Securing the future of secured lending

Grant Bather

June 24, 2006

Secured loans are an exciting place to be right now. We are facing a time of great change and important challenges. We are also an area of rapid growth with highly-rewarding prospects for mortgage intermediaries wishing to develop their secured loan business.

We need also to recognise that we are operating in an area that attracts its fair (well, some may think unfair) share of controversy, which means we are under the intense scrutiny of the media.

So as we look to the future there are two distinct things I can see. First, mortgage brokers who are currently unable to handle secure loans business will hugely boost their income by introducing secured loans to their client base by using an established packager.

Secondly, we can expect the government and regulators to take a greater interest in this so far unregulated sector of the financial services industry, given such media attention.

Let me say here and now, I warmly welcome both these developments. We are here to make money and expand market share for ourselves, our introducers and our lenders. With the research consultancy Datamonitor predicting that growth in the secure loan market could increase by as much as 80 per cent in the next four years we are being presented with a magnificent opportunity.

However, we need to recognise that not everyone out there shares the view that the secured loans market – indeed the broad range of retail financial products – provides a valuable service to its customers.

Under the spotlight

Contentious programmes like the BBC’s Britain’s Streets of Debt, shown on prime time BBC 1 throughout the second week of June, underline the point. Here, the BBC threw huge resources behind a major campaign to point out examples where borrowers had encountered severe difficulties by over-extending themselves financially.

It put current marketing techniques under the spotlight and raised the point that some companies appeared not to be overly troubled if their customers were taking on too much debt. Given the natural tendency of such programmes to look for doom and gloom, with few thoughts about the millions of people who enjoy a good service from lenders, little weight was given to the fact that, on many occasions, companies being cited pointed out they had often refused further advances to customers featured in the programmes precisely because they were concerned at the amount of their borrowings.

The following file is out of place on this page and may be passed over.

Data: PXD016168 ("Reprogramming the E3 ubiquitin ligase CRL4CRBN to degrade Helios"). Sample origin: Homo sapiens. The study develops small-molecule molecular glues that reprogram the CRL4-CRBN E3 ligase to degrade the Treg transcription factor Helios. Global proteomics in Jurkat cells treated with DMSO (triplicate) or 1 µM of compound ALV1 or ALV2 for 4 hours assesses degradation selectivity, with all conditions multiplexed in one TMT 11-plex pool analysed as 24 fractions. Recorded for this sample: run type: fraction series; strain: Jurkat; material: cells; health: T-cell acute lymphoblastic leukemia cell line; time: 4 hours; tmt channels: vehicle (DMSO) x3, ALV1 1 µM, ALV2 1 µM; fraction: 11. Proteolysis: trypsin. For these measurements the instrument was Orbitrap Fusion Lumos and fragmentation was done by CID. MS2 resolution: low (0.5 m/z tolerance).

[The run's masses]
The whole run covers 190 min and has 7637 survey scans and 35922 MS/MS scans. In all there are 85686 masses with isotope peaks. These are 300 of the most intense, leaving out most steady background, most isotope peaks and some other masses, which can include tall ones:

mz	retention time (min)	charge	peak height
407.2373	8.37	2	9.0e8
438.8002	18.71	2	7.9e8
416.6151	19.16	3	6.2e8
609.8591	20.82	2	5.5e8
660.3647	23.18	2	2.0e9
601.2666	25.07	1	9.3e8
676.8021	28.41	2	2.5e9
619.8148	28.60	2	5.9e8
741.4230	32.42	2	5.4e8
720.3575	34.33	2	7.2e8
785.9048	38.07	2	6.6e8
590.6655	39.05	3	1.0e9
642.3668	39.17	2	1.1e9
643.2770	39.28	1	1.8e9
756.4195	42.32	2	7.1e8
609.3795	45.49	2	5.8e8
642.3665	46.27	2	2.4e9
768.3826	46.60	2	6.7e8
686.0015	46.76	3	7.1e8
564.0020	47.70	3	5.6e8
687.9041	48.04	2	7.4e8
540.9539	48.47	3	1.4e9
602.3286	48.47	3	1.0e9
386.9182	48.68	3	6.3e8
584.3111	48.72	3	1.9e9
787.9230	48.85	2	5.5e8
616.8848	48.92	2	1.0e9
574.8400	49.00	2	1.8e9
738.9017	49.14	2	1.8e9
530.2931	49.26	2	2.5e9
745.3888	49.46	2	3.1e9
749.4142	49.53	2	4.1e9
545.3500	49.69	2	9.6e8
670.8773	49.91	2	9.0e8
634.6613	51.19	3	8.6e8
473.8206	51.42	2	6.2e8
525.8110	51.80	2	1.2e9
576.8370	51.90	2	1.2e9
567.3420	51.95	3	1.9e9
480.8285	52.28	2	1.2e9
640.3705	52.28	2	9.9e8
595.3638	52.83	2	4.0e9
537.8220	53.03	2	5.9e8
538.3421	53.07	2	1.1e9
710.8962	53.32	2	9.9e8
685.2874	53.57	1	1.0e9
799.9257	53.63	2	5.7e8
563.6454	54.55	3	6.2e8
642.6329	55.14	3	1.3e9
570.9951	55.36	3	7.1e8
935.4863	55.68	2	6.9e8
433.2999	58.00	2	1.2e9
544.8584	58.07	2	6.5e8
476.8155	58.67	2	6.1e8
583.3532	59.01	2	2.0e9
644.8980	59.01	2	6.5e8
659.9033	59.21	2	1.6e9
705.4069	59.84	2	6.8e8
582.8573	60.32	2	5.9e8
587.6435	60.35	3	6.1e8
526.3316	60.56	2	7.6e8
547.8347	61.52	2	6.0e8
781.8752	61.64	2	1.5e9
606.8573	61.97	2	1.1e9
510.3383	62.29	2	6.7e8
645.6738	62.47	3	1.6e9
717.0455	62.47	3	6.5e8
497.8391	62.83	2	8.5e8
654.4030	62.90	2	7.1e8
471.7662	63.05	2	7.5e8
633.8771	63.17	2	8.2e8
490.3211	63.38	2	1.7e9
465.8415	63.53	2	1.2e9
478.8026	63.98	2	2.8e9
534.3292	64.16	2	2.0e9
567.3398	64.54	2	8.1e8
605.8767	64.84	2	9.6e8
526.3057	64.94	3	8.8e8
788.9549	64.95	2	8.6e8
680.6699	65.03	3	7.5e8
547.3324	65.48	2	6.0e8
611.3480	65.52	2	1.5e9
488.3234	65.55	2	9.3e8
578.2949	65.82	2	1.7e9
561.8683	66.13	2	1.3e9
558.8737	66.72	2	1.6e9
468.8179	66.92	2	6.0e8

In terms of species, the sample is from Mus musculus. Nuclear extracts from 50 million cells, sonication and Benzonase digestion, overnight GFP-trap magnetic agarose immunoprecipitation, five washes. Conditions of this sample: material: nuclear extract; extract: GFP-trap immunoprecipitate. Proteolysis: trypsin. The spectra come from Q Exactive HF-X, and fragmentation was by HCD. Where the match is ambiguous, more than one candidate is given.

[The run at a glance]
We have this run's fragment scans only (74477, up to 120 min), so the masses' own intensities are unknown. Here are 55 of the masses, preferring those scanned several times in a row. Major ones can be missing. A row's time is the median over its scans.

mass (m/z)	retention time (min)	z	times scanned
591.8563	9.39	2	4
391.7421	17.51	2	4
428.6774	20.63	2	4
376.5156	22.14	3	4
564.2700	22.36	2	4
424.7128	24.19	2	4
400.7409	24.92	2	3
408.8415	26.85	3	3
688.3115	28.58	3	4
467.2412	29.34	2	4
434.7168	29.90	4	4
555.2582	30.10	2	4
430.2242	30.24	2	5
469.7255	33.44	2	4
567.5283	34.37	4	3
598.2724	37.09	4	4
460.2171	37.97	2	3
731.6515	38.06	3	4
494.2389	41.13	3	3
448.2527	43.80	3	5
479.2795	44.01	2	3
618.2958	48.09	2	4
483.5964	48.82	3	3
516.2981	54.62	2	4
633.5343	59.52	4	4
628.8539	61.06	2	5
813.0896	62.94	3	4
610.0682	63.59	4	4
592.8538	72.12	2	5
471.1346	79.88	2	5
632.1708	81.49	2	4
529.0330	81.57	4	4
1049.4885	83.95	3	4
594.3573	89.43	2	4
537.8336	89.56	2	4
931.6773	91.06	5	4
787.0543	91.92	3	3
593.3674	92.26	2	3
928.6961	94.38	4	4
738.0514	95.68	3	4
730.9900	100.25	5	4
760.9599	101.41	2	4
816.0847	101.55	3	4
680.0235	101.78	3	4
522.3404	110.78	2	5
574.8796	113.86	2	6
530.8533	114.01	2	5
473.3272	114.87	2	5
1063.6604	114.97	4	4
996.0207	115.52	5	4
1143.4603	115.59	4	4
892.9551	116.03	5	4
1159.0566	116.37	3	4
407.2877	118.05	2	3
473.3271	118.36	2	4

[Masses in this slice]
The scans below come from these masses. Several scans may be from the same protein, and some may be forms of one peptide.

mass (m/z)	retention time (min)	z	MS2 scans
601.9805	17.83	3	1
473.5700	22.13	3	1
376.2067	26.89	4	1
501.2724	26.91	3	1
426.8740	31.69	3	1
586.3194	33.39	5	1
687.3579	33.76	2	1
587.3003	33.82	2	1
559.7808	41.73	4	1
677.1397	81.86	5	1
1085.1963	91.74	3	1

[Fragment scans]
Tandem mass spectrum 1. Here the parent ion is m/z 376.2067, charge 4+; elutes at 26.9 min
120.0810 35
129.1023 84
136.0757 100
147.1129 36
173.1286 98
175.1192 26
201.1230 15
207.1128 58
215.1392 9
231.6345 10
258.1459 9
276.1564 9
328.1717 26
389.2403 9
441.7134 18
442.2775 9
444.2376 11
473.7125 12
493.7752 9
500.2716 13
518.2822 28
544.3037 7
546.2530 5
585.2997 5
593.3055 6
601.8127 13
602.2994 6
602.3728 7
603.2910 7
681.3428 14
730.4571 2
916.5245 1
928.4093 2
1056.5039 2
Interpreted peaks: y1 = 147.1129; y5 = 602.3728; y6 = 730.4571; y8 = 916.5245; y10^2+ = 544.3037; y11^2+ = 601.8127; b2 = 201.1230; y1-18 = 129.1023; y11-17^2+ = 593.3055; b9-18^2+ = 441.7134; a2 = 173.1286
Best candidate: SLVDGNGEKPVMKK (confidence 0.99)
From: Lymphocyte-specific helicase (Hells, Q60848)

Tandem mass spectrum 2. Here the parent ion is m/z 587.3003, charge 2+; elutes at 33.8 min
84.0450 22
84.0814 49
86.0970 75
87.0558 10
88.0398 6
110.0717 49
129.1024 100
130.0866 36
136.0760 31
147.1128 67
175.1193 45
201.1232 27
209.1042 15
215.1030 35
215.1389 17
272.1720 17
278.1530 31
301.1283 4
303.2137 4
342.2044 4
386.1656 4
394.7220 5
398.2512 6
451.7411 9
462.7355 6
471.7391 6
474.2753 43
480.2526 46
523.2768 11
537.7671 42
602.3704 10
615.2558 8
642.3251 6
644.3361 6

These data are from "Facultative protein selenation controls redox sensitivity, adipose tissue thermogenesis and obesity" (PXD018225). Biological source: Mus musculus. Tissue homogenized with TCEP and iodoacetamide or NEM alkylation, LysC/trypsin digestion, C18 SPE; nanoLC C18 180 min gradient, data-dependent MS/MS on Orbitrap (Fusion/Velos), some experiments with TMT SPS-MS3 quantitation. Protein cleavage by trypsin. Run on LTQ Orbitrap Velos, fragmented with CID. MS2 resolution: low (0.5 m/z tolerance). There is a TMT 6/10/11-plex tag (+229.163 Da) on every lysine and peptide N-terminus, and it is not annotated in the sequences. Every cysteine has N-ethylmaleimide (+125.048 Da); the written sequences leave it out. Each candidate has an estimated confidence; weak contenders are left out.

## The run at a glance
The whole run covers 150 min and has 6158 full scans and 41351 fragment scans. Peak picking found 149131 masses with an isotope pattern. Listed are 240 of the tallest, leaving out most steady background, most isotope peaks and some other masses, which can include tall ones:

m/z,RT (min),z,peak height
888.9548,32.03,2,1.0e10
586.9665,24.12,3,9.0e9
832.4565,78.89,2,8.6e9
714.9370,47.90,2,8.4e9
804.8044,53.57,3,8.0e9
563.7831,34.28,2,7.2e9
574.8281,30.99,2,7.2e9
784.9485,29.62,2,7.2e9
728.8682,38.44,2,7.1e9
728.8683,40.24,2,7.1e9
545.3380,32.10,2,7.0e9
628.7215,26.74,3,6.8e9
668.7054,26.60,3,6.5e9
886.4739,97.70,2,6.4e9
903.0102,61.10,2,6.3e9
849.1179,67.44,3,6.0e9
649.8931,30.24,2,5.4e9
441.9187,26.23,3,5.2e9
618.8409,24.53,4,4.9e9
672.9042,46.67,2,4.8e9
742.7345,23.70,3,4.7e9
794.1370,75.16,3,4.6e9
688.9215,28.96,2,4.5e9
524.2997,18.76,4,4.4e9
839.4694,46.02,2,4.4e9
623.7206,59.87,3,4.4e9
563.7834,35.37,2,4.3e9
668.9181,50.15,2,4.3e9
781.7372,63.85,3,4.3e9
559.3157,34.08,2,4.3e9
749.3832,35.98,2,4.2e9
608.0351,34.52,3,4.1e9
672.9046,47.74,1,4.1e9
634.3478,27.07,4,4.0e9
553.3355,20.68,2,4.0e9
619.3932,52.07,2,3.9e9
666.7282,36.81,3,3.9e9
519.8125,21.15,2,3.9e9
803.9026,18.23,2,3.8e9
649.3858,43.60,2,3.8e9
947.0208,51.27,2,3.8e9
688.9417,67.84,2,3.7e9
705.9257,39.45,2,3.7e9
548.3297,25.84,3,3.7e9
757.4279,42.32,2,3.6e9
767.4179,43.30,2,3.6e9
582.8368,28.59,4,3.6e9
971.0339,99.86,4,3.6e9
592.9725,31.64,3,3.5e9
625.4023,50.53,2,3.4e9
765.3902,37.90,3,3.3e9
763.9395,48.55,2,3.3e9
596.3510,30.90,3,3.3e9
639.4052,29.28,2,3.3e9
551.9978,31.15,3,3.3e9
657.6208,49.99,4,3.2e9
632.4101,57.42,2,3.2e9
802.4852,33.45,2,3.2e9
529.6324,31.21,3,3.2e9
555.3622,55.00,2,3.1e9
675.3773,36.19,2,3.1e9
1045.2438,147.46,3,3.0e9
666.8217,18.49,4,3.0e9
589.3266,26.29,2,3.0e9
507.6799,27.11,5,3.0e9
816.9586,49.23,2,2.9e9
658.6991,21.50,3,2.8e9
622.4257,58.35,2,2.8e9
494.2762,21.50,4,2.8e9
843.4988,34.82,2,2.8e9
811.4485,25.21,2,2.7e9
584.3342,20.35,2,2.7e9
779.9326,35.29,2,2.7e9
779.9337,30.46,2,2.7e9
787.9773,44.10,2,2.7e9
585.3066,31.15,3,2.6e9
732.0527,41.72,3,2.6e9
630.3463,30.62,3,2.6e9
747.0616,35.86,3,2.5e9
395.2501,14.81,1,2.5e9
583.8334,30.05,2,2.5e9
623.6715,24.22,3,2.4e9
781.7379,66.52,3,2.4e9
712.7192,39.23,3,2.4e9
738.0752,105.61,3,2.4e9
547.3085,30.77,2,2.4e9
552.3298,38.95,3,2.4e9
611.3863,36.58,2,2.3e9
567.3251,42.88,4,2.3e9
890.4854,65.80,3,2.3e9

Another example of damaging publicity has been the campaign to get Carole Vorderman to stop making television adverts for FirstPlus. Not withstanding the fact FirstPlus states that it has never repossessed a property on which a loan has been secured and that Carole herself spent a considerable amount of time researching the company, including visits to their offices where she interviewed staff, such biased and unfortunate bad publicity will inevitably strengthen calls for regulation.

Responsible firms should not shy away from this extra protection for our customers. They should embrace it. After all, most if not all other sections of the financial services market have to shoulder the burden of regulation and it doesn’t dent their profitability too greatly.

We are able to give our brokers a significant extra income they may have had to pass up in the past because they had no access to a reliable and respected packager. And we have additional benefits such as our special Platinum Club, made up of our top five referrers each quarter with prizes including treats such as Wimbledon, Carling Cup final, British Grand Prix, even trips to New York.

This shows we are enjoying good business both for us and for the mortgage brokers, certainly. It also means we can give back a fair bit more to our customers as well. This is what we felt, anyway, when our operations director, Barney Drake, handed over the keys of a fabulous £8,000 Peugeot 206 Independent car to Trevor Smith, a floor and wall-tiler from Welwyn Garden City, after a random draw of our clients.

Mr Smith told us: “You read about things like this but never think it will happen to you. This is a fantastic moment.” When you a reaction like that you really do know you are dealing with people and that at the end of the day customer satisfaction is the sole justification for businesses like ours.

Best practice